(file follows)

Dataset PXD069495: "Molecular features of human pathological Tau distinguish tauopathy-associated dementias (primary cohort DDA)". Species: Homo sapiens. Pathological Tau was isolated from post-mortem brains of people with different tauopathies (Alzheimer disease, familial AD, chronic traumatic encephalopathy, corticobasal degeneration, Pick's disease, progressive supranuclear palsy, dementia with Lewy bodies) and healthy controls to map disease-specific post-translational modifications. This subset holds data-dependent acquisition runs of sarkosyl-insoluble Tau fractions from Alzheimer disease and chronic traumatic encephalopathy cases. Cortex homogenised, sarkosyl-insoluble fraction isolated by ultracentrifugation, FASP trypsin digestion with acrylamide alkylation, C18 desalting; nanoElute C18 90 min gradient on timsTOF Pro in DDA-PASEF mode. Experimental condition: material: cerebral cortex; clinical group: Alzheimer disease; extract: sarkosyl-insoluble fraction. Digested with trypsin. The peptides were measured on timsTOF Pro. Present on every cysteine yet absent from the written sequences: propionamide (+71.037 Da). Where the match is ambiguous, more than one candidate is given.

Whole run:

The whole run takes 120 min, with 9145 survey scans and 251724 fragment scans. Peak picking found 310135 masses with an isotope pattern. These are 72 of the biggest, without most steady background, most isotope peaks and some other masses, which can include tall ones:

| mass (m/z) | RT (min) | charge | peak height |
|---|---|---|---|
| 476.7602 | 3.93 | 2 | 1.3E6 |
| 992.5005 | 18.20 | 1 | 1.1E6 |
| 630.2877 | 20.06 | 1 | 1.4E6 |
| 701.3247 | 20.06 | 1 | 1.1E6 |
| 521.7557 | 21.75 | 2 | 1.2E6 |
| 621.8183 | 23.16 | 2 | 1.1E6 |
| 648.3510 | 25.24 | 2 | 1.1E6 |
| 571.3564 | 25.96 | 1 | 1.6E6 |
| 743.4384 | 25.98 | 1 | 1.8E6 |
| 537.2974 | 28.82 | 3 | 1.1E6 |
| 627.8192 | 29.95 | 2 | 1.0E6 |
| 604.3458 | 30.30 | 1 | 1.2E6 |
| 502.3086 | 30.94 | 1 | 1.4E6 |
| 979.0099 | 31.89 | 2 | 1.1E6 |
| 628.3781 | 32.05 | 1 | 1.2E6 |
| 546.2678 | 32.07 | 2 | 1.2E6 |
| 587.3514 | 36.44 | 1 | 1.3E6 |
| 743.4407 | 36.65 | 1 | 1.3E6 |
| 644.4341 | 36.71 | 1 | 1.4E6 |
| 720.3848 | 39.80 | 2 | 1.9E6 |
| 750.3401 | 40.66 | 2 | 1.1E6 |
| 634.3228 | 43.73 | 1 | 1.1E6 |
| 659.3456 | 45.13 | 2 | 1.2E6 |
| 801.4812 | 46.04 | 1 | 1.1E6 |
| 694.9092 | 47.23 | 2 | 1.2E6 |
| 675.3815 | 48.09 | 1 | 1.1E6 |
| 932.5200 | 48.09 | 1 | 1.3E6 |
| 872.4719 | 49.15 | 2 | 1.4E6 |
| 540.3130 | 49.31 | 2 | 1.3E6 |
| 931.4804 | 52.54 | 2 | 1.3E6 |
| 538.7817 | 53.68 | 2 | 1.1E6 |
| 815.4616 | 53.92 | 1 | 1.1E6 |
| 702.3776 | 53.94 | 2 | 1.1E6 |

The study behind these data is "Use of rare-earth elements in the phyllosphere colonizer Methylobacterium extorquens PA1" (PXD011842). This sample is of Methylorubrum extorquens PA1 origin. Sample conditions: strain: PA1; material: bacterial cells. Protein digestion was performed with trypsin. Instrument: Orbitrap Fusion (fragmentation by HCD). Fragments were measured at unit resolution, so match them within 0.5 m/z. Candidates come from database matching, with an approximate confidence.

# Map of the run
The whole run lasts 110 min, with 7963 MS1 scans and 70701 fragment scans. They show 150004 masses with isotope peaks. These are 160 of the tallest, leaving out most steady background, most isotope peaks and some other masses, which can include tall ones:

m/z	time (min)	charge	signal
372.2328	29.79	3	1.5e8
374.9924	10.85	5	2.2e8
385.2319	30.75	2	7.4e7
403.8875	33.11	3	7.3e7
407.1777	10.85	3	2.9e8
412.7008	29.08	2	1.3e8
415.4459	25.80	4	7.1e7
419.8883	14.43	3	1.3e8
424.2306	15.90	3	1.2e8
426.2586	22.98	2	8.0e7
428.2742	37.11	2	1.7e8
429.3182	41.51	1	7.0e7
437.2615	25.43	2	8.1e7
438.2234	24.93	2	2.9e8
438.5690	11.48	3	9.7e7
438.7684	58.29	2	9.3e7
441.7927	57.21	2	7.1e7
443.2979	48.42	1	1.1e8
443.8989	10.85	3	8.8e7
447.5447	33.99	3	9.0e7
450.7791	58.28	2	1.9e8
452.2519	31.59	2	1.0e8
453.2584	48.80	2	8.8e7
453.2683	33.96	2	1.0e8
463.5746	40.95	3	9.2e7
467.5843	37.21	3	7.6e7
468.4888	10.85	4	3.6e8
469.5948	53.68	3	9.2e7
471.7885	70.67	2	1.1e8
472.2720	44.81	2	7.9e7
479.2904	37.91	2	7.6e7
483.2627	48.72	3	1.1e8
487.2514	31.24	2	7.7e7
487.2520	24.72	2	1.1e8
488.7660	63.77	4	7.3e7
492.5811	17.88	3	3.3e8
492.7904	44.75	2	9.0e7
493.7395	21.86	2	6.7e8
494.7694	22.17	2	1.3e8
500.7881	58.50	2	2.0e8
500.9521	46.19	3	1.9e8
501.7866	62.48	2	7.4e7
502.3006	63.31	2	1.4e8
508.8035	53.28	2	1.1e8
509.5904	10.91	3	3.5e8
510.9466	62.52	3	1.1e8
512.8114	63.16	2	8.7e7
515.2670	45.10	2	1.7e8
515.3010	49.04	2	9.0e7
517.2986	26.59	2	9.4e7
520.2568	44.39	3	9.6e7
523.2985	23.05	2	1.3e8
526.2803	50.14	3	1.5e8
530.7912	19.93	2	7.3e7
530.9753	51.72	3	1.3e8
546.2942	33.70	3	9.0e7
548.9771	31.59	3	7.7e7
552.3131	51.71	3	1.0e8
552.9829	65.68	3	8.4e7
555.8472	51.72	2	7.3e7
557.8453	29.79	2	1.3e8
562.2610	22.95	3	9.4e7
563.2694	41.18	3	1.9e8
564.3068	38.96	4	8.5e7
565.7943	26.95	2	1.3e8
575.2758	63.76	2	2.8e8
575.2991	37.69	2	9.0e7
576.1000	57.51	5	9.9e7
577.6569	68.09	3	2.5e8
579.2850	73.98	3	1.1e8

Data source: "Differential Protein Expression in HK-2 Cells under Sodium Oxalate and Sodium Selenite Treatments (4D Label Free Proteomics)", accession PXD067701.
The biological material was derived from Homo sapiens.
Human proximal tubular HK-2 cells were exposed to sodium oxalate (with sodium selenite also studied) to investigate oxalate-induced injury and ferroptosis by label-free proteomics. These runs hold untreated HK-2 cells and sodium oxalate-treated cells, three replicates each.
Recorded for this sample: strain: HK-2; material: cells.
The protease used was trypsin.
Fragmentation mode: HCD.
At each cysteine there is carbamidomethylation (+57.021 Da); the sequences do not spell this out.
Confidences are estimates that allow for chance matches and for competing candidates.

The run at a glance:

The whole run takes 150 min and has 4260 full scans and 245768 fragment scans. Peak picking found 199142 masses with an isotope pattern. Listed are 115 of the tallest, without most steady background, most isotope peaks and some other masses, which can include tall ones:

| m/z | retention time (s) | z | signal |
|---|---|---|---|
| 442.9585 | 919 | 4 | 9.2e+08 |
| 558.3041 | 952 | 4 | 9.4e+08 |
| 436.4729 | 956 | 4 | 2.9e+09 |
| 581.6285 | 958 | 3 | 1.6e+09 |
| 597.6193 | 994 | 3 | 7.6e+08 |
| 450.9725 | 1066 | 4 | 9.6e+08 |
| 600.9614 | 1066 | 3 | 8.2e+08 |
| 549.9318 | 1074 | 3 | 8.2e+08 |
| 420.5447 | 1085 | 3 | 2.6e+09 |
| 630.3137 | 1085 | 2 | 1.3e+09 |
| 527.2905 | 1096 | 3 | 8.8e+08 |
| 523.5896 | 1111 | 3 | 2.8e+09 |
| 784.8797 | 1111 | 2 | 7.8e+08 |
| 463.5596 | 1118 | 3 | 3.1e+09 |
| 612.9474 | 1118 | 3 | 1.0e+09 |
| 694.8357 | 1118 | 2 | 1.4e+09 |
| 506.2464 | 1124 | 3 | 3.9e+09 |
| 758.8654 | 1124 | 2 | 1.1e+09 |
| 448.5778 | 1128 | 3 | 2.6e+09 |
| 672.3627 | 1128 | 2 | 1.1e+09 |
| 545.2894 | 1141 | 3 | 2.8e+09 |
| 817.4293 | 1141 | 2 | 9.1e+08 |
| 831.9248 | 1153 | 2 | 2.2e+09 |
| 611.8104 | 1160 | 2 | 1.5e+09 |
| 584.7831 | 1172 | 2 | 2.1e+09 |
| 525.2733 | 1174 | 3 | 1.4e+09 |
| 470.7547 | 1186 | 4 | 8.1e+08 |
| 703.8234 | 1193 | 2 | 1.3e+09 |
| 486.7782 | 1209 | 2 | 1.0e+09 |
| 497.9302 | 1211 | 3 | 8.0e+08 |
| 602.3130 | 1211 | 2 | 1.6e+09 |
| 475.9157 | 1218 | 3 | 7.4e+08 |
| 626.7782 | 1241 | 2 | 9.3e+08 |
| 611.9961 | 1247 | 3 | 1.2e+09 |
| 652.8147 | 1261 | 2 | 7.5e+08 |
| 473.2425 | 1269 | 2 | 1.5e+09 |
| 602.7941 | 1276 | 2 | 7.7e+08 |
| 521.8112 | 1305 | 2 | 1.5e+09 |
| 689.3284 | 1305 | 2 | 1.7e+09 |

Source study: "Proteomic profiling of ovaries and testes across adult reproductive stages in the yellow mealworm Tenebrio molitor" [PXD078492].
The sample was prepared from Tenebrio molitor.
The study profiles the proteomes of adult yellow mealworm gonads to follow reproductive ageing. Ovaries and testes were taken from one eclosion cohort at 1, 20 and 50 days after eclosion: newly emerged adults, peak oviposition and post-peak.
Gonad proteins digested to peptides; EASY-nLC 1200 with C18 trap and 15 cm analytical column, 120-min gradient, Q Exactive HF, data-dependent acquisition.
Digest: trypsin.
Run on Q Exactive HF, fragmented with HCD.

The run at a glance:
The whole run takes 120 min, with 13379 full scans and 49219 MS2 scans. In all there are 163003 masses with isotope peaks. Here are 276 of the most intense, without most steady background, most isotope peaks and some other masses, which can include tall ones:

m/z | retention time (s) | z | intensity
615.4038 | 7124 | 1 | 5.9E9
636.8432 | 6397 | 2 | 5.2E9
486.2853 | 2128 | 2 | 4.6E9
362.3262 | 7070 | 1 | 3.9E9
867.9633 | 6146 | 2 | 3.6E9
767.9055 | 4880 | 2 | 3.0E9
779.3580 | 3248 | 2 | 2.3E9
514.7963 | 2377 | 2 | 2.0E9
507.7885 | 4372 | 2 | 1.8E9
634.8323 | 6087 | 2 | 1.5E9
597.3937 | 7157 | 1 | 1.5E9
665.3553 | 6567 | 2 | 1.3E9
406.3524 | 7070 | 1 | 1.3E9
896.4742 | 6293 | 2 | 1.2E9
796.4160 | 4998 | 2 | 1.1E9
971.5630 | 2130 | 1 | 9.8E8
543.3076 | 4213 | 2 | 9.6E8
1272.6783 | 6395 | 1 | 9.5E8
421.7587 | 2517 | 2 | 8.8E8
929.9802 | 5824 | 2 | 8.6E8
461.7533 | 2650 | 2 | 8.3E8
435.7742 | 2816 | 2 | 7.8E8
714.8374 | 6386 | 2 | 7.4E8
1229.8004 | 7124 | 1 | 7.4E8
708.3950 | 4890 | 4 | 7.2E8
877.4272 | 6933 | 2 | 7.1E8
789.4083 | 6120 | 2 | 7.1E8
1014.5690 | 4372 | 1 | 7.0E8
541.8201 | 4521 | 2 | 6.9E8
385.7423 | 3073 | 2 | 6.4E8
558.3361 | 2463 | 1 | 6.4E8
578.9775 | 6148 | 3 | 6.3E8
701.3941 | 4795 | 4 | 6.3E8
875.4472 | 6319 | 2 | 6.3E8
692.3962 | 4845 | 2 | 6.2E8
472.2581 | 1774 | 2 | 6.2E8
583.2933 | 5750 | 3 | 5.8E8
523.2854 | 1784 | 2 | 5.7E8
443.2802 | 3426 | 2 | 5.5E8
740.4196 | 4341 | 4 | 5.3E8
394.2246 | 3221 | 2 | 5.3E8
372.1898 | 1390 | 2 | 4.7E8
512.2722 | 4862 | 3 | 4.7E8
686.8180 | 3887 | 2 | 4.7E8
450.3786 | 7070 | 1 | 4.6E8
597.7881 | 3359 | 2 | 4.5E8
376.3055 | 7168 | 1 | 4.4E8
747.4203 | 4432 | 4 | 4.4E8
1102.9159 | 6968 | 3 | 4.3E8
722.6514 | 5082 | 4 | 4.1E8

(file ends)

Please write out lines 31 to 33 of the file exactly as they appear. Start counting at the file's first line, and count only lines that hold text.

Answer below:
| 675.3815 | 48.09 | 1 | 1.1E6 |
| 932.5200 | 48.09 | 1 | 1.3E6 |
| 872.4719 | 49.15 | 2 | 1.4E6 |